# How to design cards #3

Last time (a long time ago!) we had worked out a way to write many cards cleanly and efficiently, whilst maintaining a consistent style. By now you’ll be keen to print out your cards for quick prototyping, or make the step towards printing cards at a publisher like The Game Crafter.

We’ll look at a way to turn each LaTeX card into a PDF of the right shape and format for printing, as well as making card sheets for our own prototyping.

## Code recap

For reference, here’s the code where we were up to last time:

\documentclass[dvipsnames,parskip]{scrartcl}

% Colour and design packages
\usepackage{xcolor}
\usepackage{tikz}
\usetikzlibrary{positioning}

\usepackage{pifont}
\usepackage{graphicx}
\usepackage{etoolbox}
\usepackage[utf8]{inputenc}

% To make sure we don't have page numbers.
\usepackage{nopageno}

% Our consistent sizing
\newcommand{\cardmargin}{2mm}
\newcommand{\cardwidth}{2.5in}
\newcommand{\cardheight}{3.5in}
\newcommand{\cardimageheight}{2in}
\newcommand{\cardtextboxheight}{1in}
\newcommand{\cardsubvaluesheight}{1.5in}
\newcommand{\cardtitletextheight}{7mm}

% Our consistent colours
\newcommand{\cardtitlecolour}{yellow}
\newcommand{\cardtextboxcolour}{Peach}
\newcommand{\cardvaluecolour}{cyan}
\newcommand{\cardtypecolour}{Magenta}

% Our card template
\newcommand{\inventory}[4]{

\begin{tikzpicture}

\draw[rounded corners=\cardroundingradius] (0,0) rectangle (\cardwidth - \cardmargin, \cardheight - \cardmargin);

\node (title) at (0.5 * \cardwidth - \cardboxpadding, \cardheight - 2*\cardroundingradius - \cardboxpadding)
[ fill=\cardtitlecolour!20, draw=\cardtitlecolour, thick,
text width = \cardwidth - 2*(\cardmargin + \cardroundingradius), minimum height = \cardtitletextheight]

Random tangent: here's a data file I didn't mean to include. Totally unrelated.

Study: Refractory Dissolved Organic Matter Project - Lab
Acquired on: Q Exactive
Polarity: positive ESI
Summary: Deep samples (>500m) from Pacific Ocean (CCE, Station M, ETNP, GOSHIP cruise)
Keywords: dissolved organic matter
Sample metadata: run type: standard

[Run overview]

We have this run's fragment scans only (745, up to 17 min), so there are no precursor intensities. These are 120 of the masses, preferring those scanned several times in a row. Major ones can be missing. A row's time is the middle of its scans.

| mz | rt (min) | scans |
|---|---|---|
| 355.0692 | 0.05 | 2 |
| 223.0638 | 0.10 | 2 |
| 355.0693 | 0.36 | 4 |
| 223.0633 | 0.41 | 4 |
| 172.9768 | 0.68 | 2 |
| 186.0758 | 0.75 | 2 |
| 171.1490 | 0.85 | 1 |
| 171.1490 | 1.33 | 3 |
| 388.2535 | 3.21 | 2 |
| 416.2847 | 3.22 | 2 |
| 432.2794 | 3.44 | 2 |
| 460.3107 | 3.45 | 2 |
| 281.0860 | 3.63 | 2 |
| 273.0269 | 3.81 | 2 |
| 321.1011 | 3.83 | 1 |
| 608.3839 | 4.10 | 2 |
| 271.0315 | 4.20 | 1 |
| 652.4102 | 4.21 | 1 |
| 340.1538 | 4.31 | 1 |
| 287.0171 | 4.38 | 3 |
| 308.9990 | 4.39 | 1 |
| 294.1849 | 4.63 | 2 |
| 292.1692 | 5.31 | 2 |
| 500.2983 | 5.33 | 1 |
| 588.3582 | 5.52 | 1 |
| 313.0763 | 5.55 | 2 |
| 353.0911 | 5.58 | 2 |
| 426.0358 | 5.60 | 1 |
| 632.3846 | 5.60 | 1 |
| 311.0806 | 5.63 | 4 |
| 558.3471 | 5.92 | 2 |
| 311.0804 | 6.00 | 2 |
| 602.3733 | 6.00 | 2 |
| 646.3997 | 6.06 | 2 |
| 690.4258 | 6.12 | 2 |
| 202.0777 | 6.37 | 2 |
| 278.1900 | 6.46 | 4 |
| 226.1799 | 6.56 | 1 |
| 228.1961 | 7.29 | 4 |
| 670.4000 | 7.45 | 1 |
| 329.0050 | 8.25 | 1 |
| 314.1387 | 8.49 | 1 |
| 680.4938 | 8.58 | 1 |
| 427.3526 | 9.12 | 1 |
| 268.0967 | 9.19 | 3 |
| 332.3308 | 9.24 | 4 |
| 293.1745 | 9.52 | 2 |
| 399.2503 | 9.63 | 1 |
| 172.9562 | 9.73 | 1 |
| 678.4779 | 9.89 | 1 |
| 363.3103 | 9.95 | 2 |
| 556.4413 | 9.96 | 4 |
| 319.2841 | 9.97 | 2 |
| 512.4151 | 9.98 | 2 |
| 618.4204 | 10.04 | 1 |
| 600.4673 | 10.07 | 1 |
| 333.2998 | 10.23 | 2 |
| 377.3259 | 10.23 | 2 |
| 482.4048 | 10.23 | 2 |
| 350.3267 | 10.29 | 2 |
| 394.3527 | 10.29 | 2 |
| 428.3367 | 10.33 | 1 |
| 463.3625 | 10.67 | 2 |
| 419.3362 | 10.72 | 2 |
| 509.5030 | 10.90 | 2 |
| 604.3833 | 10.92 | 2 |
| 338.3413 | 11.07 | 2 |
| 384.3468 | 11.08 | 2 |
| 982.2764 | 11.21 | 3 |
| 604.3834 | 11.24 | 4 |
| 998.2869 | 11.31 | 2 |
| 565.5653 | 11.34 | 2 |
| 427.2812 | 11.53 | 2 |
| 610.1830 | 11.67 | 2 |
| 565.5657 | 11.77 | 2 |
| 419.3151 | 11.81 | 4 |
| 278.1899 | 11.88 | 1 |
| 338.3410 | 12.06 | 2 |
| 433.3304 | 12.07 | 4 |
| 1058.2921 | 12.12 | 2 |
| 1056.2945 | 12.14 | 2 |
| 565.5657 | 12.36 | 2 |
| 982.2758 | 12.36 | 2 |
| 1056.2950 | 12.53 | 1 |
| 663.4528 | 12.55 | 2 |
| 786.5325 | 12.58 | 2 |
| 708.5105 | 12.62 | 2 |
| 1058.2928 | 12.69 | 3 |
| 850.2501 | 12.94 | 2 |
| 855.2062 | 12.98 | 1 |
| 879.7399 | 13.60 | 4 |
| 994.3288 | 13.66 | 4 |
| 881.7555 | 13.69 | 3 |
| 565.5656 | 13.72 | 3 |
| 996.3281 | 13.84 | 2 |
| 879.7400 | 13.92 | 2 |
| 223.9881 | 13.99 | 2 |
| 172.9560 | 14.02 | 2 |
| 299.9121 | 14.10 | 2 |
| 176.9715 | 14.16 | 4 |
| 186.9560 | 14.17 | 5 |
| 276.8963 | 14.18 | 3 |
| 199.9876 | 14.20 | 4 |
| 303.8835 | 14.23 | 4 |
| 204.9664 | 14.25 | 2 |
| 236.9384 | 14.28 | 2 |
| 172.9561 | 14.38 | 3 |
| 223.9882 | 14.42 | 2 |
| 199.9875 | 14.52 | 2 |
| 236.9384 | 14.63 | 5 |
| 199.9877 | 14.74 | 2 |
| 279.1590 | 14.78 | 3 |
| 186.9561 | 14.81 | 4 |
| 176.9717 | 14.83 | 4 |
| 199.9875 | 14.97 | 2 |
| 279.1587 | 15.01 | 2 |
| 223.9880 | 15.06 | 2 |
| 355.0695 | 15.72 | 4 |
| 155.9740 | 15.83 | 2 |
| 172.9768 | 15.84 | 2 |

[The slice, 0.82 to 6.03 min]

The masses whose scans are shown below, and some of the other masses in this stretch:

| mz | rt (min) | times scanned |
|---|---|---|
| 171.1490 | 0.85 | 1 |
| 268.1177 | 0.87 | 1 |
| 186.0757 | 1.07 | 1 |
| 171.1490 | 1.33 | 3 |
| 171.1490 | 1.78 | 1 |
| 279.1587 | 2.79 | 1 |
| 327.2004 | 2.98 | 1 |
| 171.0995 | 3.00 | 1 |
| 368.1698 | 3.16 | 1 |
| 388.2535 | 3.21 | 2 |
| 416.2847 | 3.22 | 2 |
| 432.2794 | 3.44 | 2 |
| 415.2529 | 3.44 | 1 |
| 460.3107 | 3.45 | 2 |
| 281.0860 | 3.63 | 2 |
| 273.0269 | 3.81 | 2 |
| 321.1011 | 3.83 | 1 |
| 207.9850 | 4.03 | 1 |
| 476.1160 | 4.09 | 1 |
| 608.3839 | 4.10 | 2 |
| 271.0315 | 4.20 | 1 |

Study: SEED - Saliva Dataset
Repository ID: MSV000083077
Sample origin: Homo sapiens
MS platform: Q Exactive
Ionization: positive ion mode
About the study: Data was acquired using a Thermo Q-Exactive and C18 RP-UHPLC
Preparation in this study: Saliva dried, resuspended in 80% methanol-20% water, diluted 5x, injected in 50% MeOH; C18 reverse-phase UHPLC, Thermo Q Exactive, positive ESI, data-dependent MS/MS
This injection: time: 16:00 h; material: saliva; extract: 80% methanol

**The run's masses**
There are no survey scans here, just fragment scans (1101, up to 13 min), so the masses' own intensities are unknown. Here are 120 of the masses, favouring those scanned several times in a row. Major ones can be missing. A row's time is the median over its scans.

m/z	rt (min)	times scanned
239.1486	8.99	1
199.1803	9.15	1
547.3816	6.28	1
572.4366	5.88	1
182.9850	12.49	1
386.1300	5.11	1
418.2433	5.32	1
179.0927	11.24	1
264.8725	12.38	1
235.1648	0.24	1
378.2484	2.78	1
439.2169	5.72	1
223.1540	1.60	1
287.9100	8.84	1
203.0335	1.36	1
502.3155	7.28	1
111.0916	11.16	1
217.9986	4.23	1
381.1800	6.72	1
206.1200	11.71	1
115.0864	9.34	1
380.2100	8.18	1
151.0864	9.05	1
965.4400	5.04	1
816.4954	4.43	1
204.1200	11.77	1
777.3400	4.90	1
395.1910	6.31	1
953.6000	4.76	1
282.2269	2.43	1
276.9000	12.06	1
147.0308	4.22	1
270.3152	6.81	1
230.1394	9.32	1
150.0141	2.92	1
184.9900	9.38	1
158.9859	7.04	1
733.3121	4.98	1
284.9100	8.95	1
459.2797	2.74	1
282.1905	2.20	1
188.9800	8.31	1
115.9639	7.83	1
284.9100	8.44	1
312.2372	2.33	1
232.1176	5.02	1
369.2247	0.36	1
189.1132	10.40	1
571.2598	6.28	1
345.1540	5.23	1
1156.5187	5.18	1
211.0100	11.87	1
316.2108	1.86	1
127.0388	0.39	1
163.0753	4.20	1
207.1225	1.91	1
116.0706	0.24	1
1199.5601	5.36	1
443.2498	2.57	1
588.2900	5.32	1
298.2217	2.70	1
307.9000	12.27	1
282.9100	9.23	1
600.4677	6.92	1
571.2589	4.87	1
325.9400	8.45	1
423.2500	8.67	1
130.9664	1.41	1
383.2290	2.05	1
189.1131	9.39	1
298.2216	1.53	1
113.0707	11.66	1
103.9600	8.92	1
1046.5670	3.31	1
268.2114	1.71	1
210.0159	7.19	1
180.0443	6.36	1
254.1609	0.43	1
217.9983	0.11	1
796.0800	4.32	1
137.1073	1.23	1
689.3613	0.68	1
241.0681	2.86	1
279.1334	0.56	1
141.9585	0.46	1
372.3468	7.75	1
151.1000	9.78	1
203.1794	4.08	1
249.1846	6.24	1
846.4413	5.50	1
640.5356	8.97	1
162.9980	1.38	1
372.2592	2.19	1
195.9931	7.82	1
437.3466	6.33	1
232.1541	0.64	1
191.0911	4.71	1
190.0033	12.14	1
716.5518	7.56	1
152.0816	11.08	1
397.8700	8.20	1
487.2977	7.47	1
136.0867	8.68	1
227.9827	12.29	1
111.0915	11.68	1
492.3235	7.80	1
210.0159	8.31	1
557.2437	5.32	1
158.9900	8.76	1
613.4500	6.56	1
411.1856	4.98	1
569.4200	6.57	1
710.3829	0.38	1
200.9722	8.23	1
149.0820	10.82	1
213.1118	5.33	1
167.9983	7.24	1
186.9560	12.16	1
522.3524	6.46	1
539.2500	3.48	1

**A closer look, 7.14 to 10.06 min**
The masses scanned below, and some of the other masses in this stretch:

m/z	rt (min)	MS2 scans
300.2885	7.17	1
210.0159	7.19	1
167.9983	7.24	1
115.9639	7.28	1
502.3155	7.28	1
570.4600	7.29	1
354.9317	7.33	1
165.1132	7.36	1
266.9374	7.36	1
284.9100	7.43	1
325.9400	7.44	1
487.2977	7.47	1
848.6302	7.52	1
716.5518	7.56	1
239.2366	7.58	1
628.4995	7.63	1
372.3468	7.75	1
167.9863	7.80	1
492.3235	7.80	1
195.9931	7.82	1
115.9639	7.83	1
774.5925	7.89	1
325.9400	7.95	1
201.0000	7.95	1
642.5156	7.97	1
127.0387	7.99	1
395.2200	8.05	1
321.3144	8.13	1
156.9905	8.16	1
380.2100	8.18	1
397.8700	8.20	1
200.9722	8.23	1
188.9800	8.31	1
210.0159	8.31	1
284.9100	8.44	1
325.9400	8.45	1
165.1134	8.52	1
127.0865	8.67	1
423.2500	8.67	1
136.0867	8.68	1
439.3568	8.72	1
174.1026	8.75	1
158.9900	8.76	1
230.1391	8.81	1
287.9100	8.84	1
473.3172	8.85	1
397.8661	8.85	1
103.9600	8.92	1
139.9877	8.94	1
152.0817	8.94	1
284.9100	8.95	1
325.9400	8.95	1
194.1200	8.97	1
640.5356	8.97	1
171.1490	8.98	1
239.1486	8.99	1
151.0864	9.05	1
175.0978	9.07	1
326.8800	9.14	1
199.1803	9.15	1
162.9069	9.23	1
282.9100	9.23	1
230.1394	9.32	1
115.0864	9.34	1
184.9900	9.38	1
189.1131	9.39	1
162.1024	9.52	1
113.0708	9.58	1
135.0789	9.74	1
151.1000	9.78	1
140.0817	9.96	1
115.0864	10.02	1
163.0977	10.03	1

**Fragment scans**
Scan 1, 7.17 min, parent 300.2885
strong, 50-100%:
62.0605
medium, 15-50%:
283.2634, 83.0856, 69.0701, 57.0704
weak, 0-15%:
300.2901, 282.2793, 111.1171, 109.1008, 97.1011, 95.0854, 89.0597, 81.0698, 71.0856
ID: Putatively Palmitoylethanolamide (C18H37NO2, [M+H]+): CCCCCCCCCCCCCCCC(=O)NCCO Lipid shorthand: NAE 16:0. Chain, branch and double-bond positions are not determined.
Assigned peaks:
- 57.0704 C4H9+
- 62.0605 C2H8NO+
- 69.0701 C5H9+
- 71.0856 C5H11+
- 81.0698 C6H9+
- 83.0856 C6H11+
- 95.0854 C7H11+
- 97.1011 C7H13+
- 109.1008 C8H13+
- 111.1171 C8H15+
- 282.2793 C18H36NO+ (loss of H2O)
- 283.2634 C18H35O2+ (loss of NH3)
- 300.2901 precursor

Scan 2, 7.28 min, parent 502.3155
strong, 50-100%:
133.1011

{\Large #1};

\node (text)
[ fill=\cardtextboxcolour!20, draw=\cardtextboxcolour, thick,
below left = \cardimageheight + \cardtitletextheight and 0mm of title,
anchor = west,
text width = \cardwidth -2*(\cardmargin + \cardroundingradius), text depth = \cardtextboxheight -2*\cardboxpadding]
{#3};

\node (value)
[ fill=\cardvaluecolour!20, draw=\cardvaluecolour, thick,
below right = \cardsubvaluesheight and 0mm of title, anchor = east] { \textsc{ #4 GP} };

\node (type)
[ fill=\cardtypecolour!20, draw=\cardtypecolour, thick,
below left = \cardsubvaluesheight and 0mm of title, anchor = west] { #2 };

\end{tikzpicture}

}

\begin{document}

\thispagestyle{empty}

% Some sample cards
\inventory{Brass Key}{Key}{It's a key.}{5}
\inventory{Wine}{Food}{+1 Health}{2}
\inventory{Axe}{Weapon}{+1 Fight}{5}

\end{document}


This ends up with a PDF with two cards per page and a lot of wasted space. Our two methods in this post fix this by either cutting the page down to exactly one card per page (and have the page the right size), or squish more cards onto a page.

Throughout this series we’ve assumed poker-sized cards (2.5″ x 3.5″). If you’re looking at different-sized cards, just change the \cardwidth and \cardheight in the preamble to the correct dimensions.

## Card sheets

Card sheets are a way of arranging cards into an array on your page. This lets you view more cards at once in case you want to get a sense of the cards’ graphic design across the deck. If you’re prototyping your own cards, it also gives you a way to easily guillotine a standard page into cards with reduced wastage.

Luckily this is not too hard in LaTeX. We first import the multicol package which does multi-columnar arrays:

\usepackage{multicol}


If we surround our card declarations with the proper environment, we’ll get arrays of 3 cards per row.

\begin{multicols}[3}
\inventory{Brass Key}{Key}{It's a key.}{5}
\inventory{Wine}{Food}{+1 Health}{2}
\inventory{Axe}{Weapon}{+1 Fight}{5}
\end{multicols}


Unfortunately if you compile this as a PDF, the cards will all be overlapping. If you read the LaTeX compile log, you’ll see why: